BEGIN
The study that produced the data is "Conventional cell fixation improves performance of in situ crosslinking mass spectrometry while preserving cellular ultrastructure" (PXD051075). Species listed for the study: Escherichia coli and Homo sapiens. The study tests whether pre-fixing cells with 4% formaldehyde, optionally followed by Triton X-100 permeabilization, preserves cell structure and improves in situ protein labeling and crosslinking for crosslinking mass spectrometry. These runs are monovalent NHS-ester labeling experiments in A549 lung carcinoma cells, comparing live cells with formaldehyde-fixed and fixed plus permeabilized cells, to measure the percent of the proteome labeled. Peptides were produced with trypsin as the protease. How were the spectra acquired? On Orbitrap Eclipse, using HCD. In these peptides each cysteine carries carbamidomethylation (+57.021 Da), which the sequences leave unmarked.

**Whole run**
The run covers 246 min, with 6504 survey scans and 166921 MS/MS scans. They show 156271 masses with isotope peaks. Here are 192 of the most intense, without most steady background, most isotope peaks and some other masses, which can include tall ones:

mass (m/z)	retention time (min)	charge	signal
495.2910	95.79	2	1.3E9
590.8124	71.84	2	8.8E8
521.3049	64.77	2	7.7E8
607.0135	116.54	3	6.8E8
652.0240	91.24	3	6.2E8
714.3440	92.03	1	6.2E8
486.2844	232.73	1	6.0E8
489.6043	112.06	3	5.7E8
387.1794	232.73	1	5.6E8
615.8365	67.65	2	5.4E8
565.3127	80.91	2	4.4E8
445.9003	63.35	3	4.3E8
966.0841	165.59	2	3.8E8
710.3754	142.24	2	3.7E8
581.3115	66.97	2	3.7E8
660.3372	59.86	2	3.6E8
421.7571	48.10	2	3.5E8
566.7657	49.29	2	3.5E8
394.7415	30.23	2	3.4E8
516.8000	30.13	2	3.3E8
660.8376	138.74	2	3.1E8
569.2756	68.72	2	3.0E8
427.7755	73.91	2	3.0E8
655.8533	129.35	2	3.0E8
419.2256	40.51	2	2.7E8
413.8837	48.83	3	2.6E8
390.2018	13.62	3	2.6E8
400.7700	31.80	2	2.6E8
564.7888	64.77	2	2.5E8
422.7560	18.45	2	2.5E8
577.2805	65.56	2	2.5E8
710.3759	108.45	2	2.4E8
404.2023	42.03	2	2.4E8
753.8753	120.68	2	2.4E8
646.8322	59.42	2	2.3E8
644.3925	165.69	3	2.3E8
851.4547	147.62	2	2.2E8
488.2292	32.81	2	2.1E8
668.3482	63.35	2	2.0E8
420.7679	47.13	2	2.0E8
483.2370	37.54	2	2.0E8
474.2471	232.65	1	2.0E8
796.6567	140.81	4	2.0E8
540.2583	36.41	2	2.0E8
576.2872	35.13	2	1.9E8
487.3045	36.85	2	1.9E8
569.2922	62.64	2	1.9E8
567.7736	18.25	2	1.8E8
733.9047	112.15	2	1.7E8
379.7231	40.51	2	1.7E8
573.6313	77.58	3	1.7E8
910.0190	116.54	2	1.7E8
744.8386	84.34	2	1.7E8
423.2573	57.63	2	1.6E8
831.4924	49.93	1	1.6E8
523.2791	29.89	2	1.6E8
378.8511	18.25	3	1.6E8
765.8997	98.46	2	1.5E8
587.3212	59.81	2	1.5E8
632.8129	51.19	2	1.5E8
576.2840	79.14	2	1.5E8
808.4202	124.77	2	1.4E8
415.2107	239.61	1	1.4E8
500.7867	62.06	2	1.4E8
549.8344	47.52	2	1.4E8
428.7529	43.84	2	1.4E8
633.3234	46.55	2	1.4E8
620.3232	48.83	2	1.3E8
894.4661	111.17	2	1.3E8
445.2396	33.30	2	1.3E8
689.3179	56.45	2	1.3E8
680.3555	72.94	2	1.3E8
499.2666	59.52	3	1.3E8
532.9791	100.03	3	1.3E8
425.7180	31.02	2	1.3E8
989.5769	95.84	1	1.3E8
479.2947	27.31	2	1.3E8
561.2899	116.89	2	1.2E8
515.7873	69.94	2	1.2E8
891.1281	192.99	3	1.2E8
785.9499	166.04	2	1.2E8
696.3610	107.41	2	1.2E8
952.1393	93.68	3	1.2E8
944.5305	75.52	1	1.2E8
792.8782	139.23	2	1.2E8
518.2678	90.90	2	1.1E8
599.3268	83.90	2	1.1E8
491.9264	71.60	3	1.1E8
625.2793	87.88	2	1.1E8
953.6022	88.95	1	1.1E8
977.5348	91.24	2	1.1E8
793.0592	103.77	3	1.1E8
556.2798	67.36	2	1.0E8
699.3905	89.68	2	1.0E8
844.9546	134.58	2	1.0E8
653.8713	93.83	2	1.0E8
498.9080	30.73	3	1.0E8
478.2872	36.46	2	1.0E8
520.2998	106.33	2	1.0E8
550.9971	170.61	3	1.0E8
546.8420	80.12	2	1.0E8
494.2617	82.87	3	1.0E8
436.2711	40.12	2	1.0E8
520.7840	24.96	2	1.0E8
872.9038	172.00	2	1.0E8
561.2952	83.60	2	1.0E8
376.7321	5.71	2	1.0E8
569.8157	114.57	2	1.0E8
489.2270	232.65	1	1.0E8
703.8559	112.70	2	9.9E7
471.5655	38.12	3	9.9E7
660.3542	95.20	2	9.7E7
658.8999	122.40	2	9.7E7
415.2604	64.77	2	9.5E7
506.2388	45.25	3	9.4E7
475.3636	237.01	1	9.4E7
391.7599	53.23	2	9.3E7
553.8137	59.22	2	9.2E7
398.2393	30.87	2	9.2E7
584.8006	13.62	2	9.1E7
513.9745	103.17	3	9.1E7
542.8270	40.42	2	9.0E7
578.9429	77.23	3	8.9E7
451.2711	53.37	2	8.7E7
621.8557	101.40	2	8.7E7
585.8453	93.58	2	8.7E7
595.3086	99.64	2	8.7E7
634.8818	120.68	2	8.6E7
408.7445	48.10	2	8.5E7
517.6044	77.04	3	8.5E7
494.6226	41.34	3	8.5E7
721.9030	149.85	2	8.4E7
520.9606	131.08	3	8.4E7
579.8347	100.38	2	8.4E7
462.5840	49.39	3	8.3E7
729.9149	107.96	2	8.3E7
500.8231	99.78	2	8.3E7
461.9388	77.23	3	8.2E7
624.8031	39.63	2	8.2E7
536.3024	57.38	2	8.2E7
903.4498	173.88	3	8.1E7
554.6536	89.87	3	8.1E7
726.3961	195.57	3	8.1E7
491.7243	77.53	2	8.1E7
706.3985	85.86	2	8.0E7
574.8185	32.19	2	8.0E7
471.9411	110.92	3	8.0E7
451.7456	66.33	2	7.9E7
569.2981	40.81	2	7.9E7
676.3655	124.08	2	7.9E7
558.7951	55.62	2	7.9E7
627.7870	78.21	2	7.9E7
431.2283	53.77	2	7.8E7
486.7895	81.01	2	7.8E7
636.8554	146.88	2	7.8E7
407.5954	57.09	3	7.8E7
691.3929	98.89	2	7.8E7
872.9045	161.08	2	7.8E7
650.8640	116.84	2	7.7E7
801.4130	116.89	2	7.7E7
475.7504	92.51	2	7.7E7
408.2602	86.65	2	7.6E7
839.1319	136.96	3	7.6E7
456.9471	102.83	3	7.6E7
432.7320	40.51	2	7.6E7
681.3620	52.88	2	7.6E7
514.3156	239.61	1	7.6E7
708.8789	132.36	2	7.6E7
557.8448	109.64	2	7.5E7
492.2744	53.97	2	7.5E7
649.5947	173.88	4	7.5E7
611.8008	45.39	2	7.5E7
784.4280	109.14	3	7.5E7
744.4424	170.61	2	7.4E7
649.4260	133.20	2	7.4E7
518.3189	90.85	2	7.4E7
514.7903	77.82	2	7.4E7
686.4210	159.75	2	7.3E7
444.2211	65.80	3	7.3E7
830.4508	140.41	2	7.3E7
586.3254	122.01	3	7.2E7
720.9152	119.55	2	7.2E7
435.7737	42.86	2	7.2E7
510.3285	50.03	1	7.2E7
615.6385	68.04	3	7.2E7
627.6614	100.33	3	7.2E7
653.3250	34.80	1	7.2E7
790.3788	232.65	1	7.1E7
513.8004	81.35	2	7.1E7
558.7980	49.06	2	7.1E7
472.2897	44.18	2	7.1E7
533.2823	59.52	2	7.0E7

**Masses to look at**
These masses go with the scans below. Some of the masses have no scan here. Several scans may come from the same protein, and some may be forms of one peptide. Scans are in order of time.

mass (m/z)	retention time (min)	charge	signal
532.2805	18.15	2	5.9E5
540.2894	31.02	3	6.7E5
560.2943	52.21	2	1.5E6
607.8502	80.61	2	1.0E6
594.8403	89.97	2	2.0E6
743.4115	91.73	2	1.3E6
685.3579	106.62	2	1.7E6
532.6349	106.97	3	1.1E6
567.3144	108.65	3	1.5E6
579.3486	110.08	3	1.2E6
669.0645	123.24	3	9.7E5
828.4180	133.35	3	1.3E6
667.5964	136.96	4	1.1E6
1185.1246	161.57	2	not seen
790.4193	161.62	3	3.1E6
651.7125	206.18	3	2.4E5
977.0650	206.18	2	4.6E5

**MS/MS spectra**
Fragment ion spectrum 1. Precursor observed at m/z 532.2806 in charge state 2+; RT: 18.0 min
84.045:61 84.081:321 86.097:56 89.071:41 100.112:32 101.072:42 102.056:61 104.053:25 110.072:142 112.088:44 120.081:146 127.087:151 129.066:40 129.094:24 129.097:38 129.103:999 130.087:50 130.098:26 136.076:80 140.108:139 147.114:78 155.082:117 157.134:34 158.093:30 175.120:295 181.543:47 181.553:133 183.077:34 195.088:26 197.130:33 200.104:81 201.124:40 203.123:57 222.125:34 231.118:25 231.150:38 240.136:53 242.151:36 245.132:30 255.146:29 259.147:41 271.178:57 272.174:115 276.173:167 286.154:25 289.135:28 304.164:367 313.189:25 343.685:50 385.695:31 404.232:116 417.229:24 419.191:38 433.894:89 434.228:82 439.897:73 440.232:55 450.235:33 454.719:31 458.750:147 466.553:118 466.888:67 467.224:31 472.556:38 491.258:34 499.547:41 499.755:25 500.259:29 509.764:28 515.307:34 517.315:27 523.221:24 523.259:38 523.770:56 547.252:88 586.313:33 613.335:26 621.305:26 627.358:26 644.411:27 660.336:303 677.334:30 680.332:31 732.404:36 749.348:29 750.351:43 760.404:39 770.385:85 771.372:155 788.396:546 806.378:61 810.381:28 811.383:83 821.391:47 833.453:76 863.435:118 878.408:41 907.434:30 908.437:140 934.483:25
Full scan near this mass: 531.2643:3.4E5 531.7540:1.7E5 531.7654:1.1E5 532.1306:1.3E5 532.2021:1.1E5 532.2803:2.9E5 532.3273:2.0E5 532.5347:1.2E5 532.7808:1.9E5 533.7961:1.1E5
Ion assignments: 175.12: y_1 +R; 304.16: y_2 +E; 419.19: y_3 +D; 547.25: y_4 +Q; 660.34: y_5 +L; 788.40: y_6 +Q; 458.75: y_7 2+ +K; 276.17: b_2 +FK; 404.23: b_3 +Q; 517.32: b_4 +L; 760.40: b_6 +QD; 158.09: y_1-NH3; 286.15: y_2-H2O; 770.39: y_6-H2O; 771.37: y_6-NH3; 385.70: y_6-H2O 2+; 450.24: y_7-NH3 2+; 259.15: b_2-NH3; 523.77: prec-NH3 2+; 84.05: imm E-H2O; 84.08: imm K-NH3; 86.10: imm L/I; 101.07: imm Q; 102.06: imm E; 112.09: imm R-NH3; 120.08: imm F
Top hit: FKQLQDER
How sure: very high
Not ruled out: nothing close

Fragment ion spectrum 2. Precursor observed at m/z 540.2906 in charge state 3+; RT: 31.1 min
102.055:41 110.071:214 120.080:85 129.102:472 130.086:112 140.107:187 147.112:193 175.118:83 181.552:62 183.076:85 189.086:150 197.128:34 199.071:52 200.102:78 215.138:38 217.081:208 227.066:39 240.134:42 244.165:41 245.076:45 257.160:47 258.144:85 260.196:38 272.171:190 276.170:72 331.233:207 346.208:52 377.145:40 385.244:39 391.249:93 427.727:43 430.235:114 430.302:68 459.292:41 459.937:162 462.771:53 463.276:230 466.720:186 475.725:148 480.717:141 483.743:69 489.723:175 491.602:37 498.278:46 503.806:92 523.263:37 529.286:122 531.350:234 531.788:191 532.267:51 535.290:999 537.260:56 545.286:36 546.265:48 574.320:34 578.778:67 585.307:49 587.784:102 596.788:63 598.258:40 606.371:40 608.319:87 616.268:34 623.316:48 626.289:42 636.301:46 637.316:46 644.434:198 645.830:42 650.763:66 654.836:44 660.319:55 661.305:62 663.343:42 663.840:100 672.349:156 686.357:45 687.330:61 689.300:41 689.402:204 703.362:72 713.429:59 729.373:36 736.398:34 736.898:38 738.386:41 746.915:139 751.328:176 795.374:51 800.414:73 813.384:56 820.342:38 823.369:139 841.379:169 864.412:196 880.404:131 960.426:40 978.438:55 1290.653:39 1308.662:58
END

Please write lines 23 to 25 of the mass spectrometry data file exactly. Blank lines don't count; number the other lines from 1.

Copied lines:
394.7415	30.23	2	3.4E8
516.8000	30.13	2	3.3E8
660.8376	138.74	2	3.1E8